However, like the song says, “paper wings and ceiling wax make way for other toys.” And so it was for us. I’d always see Bobby when I came home from college but usually it was just stopping at the deli to say hello. After college, if I found myself in the neighborhood, we’d have a couple beers and yuk it up. He always made my heart smile but we now lived in different worlds. I’d gone off to chase junk bonds and trophy wives and Bobby was happy to walk the streets of this old town. I always felt that as long as Bobby was on patrol I had a place to call home but eventually that faded too.

Without knowing why or realizing what I was doing, I slipped off the bench and on to my knees. And probably for the first time since we were altar boys I made the sign on the cross and said a prayer for Bobby. Yeah, and for me too.

I crossed the yard and went to the back door again but before going inside I stopped and looked back. It was just an old shed. It was Bobby that made it a fortress. There’s a new fortress now. It’s in my heart and its name is Bobby.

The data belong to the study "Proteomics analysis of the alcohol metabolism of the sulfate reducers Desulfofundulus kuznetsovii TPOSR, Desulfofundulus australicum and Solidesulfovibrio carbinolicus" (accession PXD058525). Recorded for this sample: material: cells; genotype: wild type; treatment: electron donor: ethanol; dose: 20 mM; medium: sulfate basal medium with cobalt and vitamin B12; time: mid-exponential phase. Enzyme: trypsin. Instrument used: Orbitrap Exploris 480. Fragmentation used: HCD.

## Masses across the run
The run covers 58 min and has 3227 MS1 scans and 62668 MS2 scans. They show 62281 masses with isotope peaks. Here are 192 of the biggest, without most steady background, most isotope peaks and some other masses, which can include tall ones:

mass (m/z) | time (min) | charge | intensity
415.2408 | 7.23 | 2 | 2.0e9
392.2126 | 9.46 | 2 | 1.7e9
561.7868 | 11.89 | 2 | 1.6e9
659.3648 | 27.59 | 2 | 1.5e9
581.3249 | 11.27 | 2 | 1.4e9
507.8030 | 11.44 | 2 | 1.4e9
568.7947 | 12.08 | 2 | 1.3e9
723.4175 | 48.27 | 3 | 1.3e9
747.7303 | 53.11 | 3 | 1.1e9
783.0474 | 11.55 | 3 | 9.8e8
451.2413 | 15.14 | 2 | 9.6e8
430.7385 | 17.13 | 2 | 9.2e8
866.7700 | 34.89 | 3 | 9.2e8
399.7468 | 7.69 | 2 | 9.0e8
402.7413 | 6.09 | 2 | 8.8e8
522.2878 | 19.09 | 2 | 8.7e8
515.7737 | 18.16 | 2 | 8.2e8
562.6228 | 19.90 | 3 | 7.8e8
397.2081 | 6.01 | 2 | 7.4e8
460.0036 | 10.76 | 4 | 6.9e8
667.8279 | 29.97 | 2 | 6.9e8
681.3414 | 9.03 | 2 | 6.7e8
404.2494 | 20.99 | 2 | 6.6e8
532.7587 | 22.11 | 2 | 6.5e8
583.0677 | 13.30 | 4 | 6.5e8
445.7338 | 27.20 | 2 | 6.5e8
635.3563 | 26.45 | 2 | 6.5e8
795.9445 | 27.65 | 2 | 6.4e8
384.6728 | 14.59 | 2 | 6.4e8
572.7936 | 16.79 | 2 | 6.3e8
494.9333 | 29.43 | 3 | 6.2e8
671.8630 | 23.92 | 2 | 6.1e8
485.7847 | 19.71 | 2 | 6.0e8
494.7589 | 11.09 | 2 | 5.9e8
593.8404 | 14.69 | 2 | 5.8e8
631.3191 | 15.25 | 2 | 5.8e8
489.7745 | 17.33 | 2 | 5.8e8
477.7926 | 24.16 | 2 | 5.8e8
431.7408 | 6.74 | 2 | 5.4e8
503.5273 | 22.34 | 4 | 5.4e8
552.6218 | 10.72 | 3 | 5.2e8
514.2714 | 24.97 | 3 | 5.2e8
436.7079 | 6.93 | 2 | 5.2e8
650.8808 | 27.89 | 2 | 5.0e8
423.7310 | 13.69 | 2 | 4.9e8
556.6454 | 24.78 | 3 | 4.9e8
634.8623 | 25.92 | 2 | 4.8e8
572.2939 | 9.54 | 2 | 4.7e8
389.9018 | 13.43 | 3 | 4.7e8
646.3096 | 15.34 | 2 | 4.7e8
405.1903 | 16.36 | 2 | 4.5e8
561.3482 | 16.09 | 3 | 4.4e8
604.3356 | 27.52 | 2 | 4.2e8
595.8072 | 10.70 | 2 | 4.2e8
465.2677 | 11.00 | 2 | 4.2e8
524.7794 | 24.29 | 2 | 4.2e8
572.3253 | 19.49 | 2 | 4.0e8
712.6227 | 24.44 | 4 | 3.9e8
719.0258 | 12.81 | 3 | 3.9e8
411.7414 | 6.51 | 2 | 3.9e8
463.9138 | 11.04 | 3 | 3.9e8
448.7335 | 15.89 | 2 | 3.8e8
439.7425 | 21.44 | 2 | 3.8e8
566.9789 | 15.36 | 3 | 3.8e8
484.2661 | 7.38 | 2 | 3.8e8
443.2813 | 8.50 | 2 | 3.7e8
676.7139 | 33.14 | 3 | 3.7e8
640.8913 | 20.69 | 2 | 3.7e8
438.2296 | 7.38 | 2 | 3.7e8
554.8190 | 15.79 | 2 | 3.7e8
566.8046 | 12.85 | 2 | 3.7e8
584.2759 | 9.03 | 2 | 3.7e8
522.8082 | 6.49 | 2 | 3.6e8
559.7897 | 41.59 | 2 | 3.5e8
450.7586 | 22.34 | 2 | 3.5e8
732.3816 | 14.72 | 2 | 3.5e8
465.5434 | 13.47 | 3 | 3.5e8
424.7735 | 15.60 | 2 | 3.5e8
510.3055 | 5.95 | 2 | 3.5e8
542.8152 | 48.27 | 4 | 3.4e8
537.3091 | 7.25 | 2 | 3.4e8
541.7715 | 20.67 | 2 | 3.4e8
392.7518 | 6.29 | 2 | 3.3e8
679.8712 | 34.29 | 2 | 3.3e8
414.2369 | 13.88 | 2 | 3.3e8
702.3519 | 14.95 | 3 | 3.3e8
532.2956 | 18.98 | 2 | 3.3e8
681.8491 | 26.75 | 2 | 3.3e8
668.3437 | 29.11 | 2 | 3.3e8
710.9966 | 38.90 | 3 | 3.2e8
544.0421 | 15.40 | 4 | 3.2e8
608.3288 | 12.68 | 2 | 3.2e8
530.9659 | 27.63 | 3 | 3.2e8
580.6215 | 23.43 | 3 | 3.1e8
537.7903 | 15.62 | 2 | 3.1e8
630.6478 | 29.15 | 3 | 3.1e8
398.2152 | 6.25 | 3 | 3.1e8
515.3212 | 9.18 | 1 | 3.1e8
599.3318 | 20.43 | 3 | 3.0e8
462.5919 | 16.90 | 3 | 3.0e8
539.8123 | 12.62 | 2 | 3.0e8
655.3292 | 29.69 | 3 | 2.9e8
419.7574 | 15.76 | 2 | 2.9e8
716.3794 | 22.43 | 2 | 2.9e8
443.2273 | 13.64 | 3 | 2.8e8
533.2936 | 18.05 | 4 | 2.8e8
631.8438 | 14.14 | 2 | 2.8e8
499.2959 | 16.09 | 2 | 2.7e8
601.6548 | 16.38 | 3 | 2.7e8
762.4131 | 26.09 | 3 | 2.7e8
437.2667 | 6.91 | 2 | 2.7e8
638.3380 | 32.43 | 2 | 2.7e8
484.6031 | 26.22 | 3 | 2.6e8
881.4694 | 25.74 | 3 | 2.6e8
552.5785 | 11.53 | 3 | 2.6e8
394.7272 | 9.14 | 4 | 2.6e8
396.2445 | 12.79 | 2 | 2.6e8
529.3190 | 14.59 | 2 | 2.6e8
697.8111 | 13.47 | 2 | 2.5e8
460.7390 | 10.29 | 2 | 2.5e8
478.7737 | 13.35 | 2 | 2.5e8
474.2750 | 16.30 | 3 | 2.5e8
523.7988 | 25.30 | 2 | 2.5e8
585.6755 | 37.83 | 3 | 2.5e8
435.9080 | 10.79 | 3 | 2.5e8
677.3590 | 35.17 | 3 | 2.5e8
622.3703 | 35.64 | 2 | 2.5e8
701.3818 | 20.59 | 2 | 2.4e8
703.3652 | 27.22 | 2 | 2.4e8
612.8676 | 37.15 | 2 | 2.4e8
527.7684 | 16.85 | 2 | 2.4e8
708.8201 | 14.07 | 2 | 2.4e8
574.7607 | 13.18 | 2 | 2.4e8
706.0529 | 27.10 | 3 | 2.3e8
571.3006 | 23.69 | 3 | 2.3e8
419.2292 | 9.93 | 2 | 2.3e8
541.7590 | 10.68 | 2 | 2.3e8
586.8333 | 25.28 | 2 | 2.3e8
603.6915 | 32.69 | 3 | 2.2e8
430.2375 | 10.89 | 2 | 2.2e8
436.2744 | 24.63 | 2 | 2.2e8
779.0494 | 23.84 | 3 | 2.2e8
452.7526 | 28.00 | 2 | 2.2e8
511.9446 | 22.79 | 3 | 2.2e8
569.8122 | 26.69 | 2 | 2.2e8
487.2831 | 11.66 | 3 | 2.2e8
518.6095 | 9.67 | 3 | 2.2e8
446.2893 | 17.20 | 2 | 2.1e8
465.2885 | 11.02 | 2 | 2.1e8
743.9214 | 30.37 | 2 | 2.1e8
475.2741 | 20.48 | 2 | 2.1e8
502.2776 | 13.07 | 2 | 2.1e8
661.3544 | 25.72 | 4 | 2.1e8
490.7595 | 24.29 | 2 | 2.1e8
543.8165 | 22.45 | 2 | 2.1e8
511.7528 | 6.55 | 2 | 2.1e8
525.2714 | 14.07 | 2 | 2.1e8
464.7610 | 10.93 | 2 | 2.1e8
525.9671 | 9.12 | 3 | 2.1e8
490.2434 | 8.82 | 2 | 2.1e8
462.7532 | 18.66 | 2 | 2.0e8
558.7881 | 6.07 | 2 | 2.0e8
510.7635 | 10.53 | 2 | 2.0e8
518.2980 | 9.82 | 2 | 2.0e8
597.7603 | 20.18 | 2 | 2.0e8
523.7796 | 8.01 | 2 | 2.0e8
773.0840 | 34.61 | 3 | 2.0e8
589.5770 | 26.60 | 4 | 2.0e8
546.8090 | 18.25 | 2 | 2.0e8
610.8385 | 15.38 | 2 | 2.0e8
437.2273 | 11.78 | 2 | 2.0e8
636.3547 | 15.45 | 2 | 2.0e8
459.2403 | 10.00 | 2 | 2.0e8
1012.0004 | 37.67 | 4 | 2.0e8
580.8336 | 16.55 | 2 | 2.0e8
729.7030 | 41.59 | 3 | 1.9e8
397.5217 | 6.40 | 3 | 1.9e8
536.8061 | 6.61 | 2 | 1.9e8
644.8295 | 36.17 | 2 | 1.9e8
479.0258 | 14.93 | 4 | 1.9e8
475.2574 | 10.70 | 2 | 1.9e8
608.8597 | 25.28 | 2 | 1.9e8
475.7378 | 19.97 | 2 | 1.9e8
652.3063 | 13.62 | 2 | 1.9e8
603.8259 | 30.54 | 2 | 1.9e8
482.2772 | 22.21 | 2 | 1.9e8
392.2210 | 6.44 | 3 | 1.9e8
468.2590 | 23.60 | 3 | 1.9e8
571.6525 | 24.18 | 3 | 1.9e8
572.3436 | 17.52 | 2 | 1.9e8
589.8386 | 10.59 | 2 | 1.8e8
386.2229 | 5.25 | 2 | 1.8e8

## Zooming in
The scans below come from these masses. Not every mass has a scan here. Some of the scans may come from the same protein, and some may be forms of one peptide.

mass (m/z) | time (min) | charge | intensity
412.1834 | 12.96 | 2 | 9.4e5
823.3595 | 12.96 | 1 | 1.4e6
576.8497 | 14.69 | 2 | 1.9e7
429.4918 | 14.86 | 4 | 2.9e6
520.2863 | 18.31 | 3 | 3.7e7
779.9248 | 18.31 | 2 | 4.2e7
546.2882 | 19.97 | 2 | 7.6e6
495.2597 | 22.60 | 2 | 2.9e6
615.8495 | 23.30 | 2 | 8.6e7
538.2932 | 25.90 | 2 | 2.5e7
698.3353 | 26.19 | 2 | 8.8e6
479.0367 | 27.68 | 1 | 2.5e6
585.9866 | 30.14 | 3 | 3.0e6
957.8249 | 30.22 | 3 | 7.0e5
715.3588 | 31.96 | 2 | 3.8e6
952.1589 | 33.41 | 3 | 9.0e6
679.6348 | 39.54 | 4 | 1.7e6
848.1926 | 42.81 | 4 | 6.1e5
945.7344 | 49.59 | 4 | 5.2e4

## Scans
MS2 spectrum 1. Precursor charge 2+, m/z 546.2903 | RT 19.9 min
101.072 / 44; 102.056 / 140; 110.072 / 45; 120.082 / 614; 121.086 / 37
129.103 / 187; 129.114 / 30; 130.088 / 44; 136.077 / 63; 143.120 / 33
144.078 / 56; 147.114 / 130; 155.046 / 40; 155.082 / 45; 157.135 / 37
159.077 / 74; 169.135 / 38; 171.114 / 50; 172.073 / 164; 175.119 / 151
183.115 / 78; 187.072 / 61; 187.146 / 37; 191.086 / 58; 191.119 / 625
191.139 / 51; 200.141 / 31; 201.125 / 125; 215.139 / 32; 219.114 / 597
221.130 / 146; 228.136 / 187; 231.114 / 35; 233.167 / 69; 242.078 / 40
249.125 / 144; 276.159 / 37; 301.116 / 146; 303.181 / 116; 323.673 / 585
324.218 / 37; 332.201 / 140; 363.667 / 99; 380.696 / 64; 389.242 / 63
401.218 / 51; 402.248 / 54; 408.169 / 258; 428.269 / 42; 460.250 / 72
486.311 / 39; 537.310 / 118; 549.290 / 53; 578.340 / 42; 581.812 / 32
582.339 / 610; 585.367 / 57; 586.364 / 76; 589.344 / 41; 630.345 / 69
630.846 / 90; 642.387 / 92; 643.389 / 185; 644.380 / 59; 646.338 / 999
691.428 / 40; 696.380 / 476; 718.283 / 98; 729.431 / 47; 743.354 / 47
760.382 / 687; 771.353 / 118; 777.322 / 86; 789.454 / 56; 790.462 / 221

Jack Mageean has been an actor, system analyst, computer programmer, bartender, waiter, insurance investigator, US Marine, scuba diver, certified personal trainer, lousy golfer, juvenile delinquent and all-around wise-ass. He is North Jersey born and bred but now lives in Toms River with his wife Marylou and their Beagle pup, Mickey. When not writing he spends his time trying to piss off the Radical Right.

‘George Must Die!’ by Jack Mageean


Officer Collins came out of the interrogation room and quietly closed the door. He shook his head and sat down at his desk. Officer Taylor sat at the desk that abutted to Collin’s.

“Well”? Taylor asked.

“They gave it up. Finally.”